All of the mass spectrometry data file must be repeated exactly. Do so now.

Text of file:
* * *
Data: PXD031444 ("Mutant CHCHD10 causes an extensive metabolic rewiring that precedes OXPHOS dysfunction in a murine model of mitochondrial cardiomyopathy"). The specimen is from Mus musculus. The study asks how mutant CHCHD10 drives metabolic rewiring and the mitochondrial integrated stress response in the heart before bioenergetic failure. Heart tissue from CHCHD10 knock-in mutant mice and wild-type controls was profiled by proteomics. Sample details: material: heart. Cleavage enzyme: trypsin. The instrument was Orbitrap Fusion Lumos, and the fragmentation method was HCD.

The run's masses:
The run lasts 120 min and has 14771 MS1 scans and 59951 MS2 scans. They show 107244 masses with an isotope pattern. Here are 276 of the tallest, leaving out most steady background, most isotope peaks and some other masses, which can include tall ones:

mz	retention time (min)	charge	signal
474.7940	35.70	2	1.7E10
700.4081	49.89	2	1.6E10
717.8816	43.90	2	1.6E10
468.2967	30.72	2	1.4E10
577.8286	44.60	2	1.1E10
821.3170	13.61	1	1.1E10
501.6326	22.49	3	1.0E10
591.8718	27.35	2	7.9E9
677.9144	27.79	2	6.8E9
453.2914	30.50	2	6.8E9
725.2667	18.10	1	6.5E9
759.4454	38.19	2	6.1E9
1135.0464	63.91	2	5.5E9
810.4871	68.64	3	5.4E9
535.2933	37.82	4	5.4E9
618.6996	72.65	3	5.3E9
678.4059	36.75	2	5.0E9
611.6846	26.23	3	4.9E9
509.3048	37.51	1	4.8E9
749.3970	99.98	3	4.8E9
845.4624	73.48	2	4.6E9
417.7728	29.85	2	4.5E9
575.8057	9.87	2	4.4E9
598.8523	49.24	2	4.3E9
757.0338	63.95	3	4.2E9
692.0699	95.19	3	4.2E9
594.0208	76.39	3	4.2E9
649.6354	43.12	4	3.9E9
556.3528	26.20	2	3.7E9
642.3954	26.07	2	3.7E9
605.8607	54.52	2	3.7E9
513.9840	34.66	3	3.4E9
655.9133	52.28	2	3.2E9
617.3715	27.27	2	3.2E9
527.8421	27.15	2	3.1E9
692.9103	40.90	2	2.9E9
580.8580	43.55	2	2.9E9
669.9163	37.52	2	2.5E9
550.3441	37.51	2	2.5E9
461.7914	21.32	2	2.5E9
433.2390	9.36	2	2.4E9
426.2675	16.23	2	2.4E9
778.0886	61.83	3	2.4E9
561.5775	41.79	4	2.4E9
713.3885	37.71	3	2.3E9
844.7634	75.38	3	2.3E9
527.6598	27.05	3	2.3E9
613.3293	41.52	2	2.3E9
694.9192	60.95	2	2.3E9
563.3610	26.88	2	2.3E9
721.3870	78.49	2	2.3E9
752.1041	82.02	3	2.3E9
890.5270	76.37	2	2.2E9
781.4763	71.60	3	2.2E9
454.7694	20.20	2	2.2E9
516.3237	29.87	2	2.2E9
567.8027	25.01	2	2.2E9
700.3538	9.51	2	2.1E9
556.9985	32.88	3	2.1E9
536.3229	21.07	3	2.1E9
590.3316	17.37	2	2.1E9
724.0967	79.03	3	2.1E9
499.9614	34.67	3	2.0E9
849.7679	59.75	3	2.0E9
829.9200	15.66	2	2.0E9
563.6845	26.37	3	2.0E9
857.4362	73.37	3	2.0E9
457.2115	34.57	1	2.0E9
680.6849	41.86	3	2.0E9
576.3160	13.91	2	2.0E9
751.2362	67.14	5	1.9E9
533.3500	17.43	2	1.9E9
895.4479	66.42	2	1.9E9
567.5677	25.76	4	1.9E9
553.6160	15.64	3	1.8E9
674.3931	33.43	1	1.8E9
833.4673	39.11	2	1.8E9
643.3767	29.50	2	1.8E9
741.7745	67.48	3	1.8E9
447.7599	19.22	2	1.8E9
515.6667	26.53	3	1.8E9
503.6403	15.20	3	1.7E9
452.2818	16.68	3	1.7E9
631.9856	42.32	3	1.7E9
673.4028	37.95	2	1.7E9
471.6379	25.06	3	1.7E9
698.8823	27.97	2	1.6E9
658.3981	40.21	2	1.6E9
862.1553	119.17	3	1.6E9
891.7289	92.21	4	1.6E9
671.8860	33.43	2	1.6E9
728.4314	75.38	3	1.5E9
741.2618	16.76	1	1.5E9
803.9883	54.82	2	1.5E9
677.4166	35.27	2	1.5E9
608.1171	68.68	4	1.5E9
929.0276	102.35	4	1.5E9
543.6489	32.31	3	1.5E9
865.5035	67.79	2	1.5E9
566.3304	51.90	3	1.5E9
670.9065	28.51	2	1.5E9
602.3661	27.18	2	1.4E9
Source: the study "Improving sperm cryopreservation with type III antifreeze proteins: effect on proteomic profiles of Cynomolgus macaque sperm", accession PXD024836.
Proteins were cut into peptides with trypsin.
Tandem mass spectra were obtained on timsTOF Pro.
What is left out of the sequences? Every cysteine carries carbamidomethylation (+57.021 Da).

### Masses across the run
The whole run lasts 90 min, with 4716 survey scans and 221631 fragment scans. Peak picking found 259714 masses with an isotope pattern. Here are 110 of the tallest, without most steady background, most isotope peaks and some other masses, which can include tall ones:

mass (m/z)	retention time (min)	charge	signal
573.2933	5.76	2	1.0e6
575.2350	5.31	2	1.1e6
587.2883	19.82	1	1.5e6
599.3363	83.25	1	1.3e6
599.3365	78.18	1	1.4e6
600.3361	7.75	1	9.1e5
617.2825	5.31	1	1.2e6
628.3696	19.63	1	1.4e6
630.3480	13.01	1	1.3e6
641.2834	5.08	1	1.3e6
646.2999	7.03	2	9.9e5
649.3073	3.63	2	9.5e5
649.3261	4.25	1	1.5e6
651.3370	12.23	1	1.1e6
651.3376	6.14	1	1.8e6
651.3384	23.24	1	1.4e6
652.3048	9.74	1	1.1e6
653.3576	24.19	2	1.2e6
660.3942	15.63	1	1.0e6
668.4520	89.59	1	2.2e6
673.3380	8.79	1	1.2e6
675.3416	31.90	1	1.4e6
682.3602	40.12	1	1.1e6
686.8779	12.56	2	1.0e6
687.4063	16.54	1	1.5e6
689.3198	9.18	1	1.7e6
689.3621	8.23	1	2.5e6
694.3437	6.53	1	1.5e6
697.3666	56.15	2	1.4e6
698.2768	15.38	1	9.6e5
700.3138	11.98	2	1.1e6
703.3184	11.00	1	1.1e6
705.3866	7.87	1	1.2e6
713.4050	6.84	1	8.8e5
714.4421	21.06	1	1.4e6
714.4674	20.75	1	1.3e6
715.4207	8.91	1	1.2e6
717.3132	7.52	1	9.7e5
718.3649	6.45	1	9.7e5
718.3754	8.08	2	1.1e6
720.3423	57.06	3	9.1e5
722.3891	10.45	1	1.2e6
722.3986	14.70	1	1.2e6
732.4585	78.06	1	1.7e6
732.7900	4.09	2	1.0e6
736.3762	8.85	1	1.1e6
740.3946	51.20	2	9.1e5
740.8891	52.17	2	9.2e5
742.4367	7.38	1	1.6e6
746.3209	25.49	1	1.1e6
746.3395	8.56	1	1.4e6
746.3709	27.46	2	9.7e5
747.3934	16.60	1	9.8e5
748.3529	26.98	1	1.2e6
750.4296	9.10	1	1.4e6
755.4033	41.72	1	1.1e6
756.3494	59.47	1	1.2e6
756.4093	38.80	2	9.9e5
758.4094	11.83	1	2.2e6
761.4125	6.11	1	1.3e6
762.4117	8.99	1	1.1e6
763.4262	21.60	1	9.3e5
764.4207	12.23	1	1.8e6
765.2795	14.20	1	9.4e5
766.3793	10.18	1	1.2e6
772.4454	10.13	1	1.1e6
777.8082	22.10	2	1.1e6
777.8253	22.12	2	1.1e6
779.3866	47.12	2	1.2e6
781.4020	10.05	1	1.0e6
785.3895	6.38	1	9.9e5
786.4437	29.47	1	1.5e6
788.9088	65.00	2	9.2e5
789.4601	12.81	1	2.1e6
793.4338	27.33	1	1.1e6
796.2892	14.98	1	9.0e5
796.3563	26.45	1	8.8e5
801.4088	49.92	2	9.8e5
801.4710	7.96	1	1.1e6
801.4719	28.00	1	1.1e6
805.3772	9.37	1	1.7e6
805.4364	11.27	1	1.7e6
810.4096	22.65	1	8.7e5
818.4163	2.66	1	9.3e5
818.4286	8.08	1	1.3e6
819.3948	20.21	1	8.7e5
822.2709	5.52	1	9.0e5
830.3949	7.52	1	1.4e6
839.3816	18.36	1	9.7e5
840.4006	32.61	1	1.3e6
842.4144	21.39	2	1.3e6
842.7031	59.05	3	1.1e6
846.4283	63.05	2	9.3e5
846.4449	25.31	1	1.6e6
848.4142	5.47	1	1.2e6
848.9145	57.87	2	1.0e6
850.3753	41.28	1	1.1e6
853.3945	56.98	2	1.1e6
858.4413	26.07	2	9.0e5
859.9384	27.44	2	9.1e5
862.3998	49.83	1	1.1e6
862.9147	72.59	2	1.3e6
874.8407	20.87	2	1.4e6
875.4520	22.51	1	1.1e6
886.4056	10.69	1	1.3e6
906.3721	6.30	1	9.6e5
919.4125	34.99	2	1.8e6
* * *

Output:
Data: PXD031444 ("Mutant CHCHD10 causes an extensive metabolic rewiring that precedes OXPHOS dysfunction in a murine model of mitochondrial cardiomyopathy"). The specimen is from Mus musculus. The study asks how mutant CHCHD10 drives metabolic rewiring and the mitochondrial integrated stress response in the heart before bioenergetic failure. Heart tissue from CHCHD10 knock-in mutant mice and wild-type controls was profiled by proteomics. Sample details: material: heart. Cleavage enzyme: trypsin. The instrument was Orbitrap Fusion Lumos, and the fragmentation method was HCD.

The run's masses:
The run lasts 120 min and has 14771 MS1 scans and 59951 MS2 scans. They show 107244 masses with an isotope pattern. Here are 276 of the tallest, leaving out most steady background, most isotope peaks and some other masses, which can include tall ones:

mz	retention time (min)	charge	signal
474.7940	35.70	2	1.7E10
700.4081	49.89	2	1.6E10
717.8816	43.90	2	1.6E10
468.2967	30.72	2	1.4E10
577.8286	44.60	2	1.1E10
821.3170	13.61	1	1.1E10
501.6326	22.49	3	1.0E10
591.8718	27.35	2	7.9E9
677.9144	27.79	2	6.8E9
453.2914	30.50	2	6.8E9
725.2667	18.10	1	6.5E9
759.4454	38.19	2	6.1E9
1135.0464	63.91	2	5.5E9
810.4871	68.64	3	5.4E9
535.2933	37.82	4	5.4E9
618.6996	72.65	3	5.3E9
678.4059	36.75	2	5.0E9
611.6846	26.23	3	4.9E9
509.3048	37.51	1	4.8E9
749.3970	99.98	3	4.8E9
845.4624	73.48	2	4.6E9
417.7728	29.85	2	4.5E9
575.8057	9.87	2	4.4E9
598.8523	49.24	2	4.3E9
757.0338	63.95	3	4.2E9
692.0699	95.19	3	4.2E9
594.0208	76.39	3	4.2E9
649.6354	43.12	4	3.9E9
556.3528	26.20	2	3.7E9
642.3954	26.07	2	3.7E9
605.8607	54.52	2	3.7E9
513.9840	34.66	3	3.4E9
655.9133	52.28	2	3.2E9
617.3715	27.27	2	3.2E9
527.8421	27.15	2	3.1E9
692.9103	40.90	2	2.9E9
580.8580	43.55	2	2.9E9
669.9163	37.52	2	2.5E9
550.3441	37.51	2	2.5E9
461.7914	21.32	2	2.5E9
433.2390	9.36	2	2.4E9
426.2675	16.23	2	2.4E9
778.0886	61.83	3	2.4E9
561.5775	41.79	4	2.4E9
713.3885	37.71	3	2.3E9
844.7634	75.38	3	2.3E9
527.6598	27.05	3	2.3E9
613.3293	41.52	2	2.3E9
694.9192	60.95	2	2.3E9
563.3610	26.88	2	2.3E9
721.3870	78.49	2	2.3E9
752.1041	82.02	3	2.3E9
890.5270	76.37	2	2.2E9
781.4763	71.60	3	2.2E9
454.7694	20.20	2	2.2E9
516.3237	29.87	2	2.2E9
567.8027	25.01	2	2.2E9
700.3538	9.51	2	2.1E9
556.9985	32.88	3	2.1E9
536.3229	21.07	3	2.1E9
590.3316	17.37	2	2.1E9
724.0967	79.03	3	2.1E9
499.9614	34.67	3	2.0E9
849.7679	59.75	3	2.0E9
829.9200	15.66	2	2.0E9
563.6845	26.37	3	2.0E9
857.4362	73.37	3	2.0E9
457.2115	34.57	1	2.0E9
680.6849	41.86	3	2.0E9
576.3160	13.91	2	2.0E9
751.2362	67.14	5	1.9E9
533.3500	17.43	2	1.9E9
895.4479	66.42	2	1.9E9
567.5677	25.76	4	1.9E9
553.6160	15.64	3	1.8E9
674.3931	33.43	1	1.8E9
833.4673	39.11	2	1.8E9
643.3767	29.50	2	1.8E9
741.7745	67.48	3	1.8E9
447.7599	19.22	2	1.8E9
515.6667	26.53	3	1.8E9
503.6403	15.20	3	1.7E9
452.2818	16.68	3	1.7E9
631.9856	42.32	3	1.7E9
673.4028	37.95	2	1.7E9
471.6379	25.06	3	1.7E9
698.8823	27.97	2	1.6E9
658.3981	40.21	2	1.6E9
862.1553	119.17	3	1.6E9
891.7289	92.21	4	1.6E9
671.8860	33.43	2	1.6E9
728.4314	75.38	3	1.5E9
741.2618	16.76	1	1.5E9
803.9883	54.82	2	1.5E9
677.4166	35.27	2	1.5E9
608.1171	68.68	4	1.5E9
929.0276	102.35	4	1.5E9
543.6489	32.31	3	1.5E9
865.5035	67.79	2	1.5E9
566.3304	51.90	3	1.5E9
670.9065	28.51	2	1.5E9
602.3661	27.18	2	1.4E9
Source: the study "Improving sperm cryopreservation with type III antifreeze proteins: effect on proteomic profiles of Cynomolgus macaque sperm", accession PXD024836.
Proteins were cut into peptides with trypsin.
Tandem mass spectra were obtained on timsTOF Pro.
What is left out of the sequences? Every cysteine carries carbamidomethylation (+57.021 Da).

### Masses across the run
The whole run lasts 90 min, with 4716 survey scans and 221631 fragment scans. Peak picking found 259714 masses with an isotope pattern. Here are 110 of the tallest, without most steady background, most isotope peaks and some other masses, which can include tall ones:

mass (m/z)	retention time (min)	charge	signal
573.2933	5.76	2	1.0e6
575.2350	5.31	2	1.1e6
587.2883	19.82	1	1.5e6
599.3363	83.25	1	1.3e6
599.3365	78.18	1	1.4e6
600.3361	7.75	1	9.1e5
617.2825	5.31	1	1.2e6
628.3696	19.63	1	1.4e6
630.3480	13.01	1	1.3e6
641.2834	5.08	1	1.3e6
646.2999	7.03	2	9.9e5
649.3073	3.63	2	9.5e5
649.3261	4.25	1	1.5e6
651.3370	12.23	1	1.1e6
651.3376	6.14	1	1.8e6
651.3384	23.24	1	1.4e6
652.3048	9.74	1	1.1e6
653.3576	24.19	2	1.2e6
660.3942	15.63	1	1.0e6
668.4520	89.59	1	2.2e6
673.3380	8.79	1	1.2e6
675.3416	31.90	1	1.4e6
682.3602	40.12	1	1.1e6
686.8779	12.56	2	1.0e6
687.4063	16.54	1	1.5e6
689.3198	9.18	1	1.7e6
689.3621	8.23	1	2.5e6
694.3437	6.53	1	1.5e6
697.3666	56.15	2	1.4e6
698.2768	15.38	1	9.6e5
700.3138	11.98	2	1.1e6
703.3184	11.00	1	1.1e6
705.3866	7.87	1	1.2e6
713.4050	6.84	1	8.8e5
714.4421	21.06	1	1.4e6
714.4674	20.75	1	1.3e6
715.4207	8.91	1	1.2e6
717.3132	7.52	1	9.7e5
718.3649	6.45	1	9.7e5
718.3754	8.08	2	1.1e6
720.3423	57.06	3	9.1e5
722.3891	10.45	1	1.2e6
722.3986	14.70	1	1.2e6
732.4585	78.06	1	1.7e6
732.7900	4.09	2	1.0e6
736.3762	8.85	1	1.1e6
740.3946	51.20	2	9.1e5
740.8891	52.17	2	9.2e5
742.4367	7.38	1	1.6e6
746.3209	25.49	1	1.1e6
746.3395	8.56	1	1.4e6
746.3709	27.46	2	9.7e5
747.3934	16.60	1	9.8e5
748.3529	26.98	1	1.2e6
750.4296	9.10	1	1.4e6
755.4033	41.72	1	1.1e6
756.3494	59.47	1	1.2e6
756.4093	38.80	2	9.9e5
758.4094	11.83	1	2.2e6
761.4125	6.11	1	1.3e6
762.4117	8.99	1	1.1e6
763.4262	21.60	1	9.3e5
764.4207	12.23	1	1.8e6
765.2795	14.20	1	9.4e5
766.3793	10.18	1	1.2e6
772.4454	10.13	1	1.1e6
777.8082	22.10	2	1.1e6
777.8253	22.12	2	1.1e6
779.3866	47.12	2	1.2e6
781.4020	10.05	1	1.0e6
785.3895	6.38	1	9.9e5
786.4437	29.47	1	1.5e6
788.9088	65.00	2	9.2e5
789.4601	12.81	1	2.1e6
793.4338	27.33	1	1.1e6
796.2892	14.98	1	9.0e5
796.3563	26.45	1	8.8e5
801.4088	49.92	2	9.8e5
801.4710	7.96	1	1.1e6
801.4719	28.00	1	1.1e6
805.3772	9.37	1	1.7e6
805.4364	11.27	1	1.7e6
810.4096	22.65	1	8.7e5
818.4163	2.66	1	9.3e5
818.4286	8.08	1	1.3e6
819.3948	20.21	1	8.7e5
822.2709	5.52	1	9.0e5
830.3949	7.52	1	1.4e6
839.3816	18.36	1	9.7e5
840.4006	32.61	1	1.3e6
842.4144	21.39	2	1.3e6
842.7031	59.05	3	1.1e6
846.4283	63.05	2	9.3e5
846.4449	25.31	1	1.6e6
848.4142	5.47	1	1.2e6
848.9145	57.87	2	1.0e6
850.3753	41.28	1	1.1e6
853.3945	56.98	2	1.1e6
858.4413	26.07	2	9.0e5
859.9384	27.44	2	9.1e5
862.3998	49.83	1	1.1e6
862.9147	72.59	2	1.3e6
874.8407	20.87	2	1.4e6
875.4520	22.51	1	1.1e6
886.4056	10.69	1	1.3e6
906.3721	6.30	1	9.6e5
919.4125	34.99	2	1.8e6